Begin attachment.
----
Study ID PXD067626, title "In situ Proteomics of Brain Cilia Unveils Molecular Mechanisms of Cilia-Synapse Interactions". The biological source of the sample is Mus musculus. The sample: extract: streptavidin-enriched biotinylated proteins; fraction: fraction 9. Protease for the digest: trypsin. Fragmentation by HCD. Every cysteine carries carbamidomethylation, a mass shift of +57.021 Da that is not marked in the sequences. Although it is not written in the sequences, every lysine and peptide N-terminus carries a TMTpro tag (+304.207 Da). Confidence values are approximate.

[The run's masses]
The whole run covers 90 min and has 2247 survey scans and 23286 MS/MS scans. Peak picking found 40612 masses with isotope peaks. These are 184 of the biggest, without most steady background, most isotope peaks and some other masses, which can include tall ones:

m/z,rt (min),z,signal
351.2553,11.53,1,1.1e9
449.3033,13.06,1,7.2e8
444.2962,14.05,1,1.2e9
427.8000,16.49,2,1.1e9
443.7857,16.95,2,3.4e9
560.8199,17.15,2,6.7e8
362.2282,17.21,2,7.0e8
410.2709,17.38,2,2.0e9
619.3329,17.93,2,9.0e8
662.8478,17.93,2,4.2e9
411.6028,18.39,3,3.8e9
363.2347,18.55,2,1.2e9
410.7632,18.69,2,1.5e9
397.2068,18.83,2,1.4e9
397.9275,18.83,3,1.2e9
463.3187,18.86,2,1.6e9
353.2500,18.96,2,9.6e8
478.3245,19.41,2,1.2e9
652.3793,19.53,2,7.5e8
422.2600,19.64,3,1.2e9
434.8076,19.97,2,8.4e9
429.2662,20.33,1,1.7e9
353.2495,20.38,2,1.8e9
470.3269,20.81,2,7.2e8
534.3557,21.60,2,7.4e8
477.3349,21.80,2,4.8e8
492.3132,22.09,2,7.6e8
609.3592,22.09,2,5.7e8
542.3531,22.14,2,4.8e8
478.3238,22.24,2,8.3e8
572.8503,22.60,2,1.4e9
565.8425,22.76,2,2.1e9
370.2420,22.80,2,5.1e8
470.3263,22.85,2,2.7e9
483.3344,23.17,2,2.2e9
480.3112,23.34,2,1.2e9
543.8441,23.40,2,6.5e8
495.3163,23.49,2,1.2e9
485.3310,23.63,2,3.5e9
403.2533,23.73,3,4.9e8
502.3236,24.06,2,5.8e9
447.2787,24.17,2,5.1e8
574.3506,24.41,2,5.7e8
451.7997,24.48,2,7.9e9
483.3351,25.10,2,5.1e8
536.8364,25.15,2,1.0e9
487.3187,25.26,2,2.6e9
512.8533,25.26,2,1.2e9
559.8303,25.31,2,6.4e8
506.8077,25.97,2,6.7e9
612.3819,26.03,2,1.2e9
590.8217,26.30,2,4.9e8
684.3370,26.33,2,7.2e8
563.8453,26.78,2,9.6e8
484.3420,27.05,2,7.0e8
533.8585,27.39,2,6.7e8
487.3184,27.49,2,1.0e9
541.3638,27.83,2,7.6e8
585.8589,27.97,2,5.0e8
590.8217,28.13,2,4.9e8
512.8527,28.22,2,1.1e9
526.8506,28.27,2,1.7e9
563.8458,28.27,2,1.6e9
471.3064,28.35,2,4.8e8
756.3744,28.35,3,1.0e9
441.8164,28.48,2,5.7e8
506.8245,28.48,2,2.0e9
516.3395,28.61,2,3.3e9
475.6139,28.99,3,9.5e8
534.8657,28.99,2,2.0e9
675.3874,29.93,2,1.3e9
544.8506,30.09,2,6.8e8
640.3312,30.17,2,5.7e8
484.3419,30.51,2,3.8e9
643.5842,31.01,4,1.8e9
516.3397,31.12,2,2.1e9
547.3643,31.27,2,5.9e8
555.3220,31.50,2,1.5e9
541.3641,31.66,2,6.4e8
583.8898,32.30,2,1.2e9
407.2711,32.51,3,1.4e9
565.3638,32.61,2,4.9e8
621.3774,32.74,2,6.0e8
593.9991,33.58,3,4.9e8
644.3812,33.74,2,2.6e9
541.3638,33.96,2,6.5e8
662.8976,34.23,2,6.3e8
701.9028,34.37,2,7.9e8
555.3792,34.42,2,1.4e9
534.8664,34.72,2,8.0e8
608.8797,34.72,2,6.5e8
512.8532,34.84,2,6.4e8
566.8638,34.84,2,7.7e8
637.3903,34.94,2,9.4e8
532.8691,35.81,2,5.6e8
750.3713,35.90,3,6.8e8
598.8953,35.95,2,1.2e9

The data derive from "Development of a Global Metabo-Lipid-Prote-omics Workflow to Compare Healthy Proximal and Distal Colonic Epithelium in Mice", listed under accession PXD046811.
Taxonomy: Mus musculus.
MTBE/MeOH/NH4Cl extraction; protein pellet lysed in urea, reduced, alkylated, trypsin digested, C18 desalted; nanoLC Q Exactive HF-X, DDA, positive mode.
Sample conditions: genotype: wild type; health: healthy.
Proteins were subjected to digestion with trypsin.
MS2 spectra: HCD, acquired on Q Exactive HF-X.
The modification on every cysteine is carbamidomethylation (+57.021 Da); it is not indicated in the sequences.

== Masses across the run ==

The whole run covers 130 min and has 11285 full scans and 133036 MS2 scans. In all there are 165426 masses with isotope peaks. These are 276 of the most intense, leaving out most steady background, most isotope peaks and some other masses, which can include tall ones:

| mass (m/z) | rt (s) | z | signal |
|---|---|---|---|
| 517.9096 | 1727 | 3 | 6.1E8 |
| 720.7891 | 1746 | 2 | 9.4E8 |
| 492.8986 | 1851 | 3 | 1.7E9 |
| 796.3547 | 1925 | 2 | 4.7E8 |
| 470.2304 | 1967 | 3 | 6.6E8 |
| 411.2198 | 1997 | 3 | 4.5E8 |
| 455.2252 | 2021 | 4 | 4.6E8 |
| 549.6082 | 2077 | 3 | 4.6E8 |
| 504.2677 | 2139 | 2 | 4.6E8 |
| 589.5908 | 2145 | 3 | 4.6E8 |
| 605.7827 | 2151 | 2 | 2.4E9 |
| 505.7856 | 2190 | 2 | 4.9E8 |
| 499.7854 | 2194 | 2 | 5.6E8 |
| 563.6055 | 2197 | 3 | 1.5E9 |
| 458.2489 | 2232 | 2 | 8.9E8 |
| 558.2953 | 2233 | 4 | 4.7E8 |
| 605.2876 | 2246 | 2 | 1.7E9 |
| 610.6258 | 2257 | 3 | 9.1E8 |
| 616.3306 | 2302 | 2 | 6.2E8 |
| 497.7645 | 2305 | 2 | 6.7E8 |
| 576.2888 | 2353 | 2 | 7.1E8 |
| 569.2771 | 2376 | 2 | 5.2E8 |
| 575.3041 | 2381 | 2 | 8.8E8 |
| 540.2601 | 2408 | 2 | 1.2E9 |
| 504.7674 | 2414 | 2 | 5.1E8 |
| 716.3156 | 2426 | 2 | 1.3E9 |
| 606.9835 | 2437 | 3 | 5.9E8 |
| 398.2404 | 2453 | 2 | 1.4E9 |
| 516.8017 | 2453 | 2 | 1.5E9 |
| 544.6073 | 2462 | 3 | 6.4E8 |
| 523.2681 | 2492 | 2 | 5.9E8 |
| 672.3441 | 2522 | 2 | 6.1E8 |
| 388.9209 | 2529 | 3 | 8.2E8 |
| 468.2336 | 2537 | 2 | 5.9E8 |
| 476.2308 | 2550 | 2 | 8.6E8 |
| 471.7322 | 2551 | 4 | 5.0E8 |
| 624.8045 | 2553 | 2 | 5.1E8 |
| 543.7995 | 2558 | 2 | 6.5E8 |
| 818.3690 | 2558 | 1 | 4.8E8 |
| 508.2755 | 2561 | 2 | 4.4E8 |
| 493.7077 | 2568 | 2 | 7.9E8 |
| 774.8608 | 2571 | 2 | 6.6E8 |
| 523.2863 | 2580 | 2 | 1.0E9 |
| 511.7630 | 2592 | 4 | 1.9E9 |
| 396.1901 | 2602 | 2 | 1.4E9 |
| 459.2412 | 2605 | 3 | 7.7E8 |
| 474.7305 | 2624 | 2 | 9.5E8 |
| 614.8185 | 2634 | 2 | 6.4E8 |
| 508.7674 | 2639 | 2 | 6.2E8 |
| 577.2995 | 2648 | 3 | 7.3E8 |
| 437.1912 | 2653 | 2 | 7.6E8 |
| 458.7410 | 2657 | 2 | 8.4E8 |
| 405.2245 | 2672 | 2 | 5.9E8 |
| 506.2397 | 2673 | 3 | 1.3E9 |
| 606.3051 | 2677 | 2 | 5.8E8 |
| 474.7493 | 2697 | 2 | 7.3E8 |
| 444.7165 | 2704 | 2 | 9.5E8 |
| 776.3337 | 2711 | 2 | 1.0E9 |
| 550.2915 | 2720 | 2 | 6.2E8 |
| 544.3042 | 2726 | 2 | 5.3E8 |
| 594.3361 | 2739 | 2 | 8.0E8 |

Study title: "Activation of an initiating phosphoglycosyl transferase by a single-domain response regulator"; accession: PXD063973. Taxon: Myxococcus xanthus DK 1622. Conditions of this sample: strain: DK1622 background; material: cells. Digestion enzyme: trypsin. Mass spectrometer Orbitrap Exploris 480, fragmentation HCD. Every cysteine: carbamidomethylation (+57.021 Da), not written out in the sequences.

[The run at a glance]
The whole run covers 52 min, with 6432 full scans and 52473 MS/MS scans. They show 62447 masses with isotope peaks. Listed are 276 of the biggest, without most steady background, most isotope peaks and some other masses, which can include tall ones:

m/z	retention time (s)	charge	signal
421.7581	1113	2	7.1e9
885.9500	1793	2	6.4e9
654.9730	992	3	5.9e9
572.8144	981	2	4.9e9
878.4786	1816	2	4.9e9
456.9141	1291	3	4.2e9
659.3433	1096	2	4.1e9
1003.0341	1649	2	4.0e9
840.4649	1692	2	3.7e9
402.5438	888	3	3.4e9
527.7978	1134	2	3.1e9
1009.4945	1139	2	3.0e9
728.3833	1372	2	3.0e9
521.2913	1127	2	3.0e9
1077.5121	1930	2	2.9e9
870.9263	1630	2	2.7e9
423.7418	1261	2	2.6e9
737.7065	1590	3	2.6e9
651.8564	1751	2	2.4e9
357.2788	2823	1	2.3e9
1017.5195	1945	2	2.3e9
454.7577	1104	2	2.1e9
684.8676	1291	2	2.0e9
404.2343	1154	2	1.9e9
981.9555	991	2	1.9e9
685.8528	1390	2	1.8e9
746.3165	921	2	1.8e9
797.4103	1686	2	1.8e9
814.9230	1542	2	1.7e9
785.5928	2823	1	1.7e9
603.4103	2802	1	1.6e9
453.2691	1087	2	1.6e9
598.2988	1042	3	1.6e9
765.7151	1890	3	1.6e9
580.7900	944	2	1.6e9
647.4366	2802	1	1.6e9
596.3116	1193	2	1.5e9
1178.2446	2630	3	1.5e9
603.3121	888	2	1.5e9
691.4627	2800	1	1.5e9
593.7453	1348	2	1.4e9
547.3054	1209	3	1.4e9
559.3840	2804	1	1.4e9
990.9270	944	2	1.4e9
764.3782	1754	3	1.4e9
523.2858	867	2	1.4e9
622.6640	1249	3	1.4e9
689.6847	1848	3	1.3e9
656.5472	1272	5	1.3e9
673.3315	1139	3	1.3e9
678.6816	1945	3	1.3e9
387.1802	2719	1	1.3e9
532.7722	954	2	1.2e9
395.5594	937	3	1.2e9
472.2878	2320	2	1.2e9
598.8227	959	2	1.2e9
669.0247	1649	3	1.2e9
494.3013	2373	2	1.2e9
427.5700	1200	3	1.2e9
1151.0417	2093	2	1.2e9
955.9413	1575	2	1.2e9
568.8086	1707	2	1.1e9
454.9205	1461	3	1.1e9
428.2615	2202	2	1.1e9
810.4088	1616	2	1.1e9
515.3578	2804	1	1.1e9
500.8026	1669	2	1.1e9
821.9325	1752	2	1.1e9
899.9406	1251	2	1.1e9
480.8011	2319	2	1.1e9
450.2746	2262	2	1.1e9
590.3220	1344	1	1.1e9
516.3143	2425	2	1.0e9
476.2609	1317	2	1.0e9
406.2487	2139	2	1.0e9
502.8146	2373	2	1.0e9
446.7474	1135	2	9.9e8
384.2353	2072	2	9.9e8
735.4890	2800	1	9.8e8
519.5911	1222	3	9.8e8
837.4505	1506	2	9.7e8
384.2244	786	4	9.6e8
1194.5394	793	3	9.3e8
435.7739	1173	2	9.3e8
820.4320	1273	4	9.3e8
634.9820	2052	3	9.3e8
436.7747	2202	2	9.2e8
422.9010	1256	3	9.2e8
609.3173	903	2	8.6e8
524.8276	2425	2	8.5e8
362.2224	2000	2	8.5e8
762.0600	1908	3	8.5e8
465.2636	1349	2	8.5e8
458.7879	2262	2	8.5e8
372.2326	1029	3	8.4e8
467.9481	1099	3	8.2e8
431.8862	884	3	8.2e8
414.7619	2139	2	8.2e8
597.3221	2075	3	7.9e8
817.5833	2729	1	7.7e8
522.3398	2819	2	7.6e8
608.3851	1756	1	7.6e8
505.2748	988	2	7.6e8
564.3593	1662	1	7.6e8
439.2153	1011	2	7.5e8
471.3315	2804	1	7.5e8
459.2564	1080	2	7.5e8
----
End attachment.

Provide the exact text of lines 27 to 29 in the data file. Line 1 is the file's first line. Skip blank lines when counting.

353.2495,20.38,2,1.8e9
470.3269,20.81,2,7.2e8
534.3557,21.60,2,7.4e8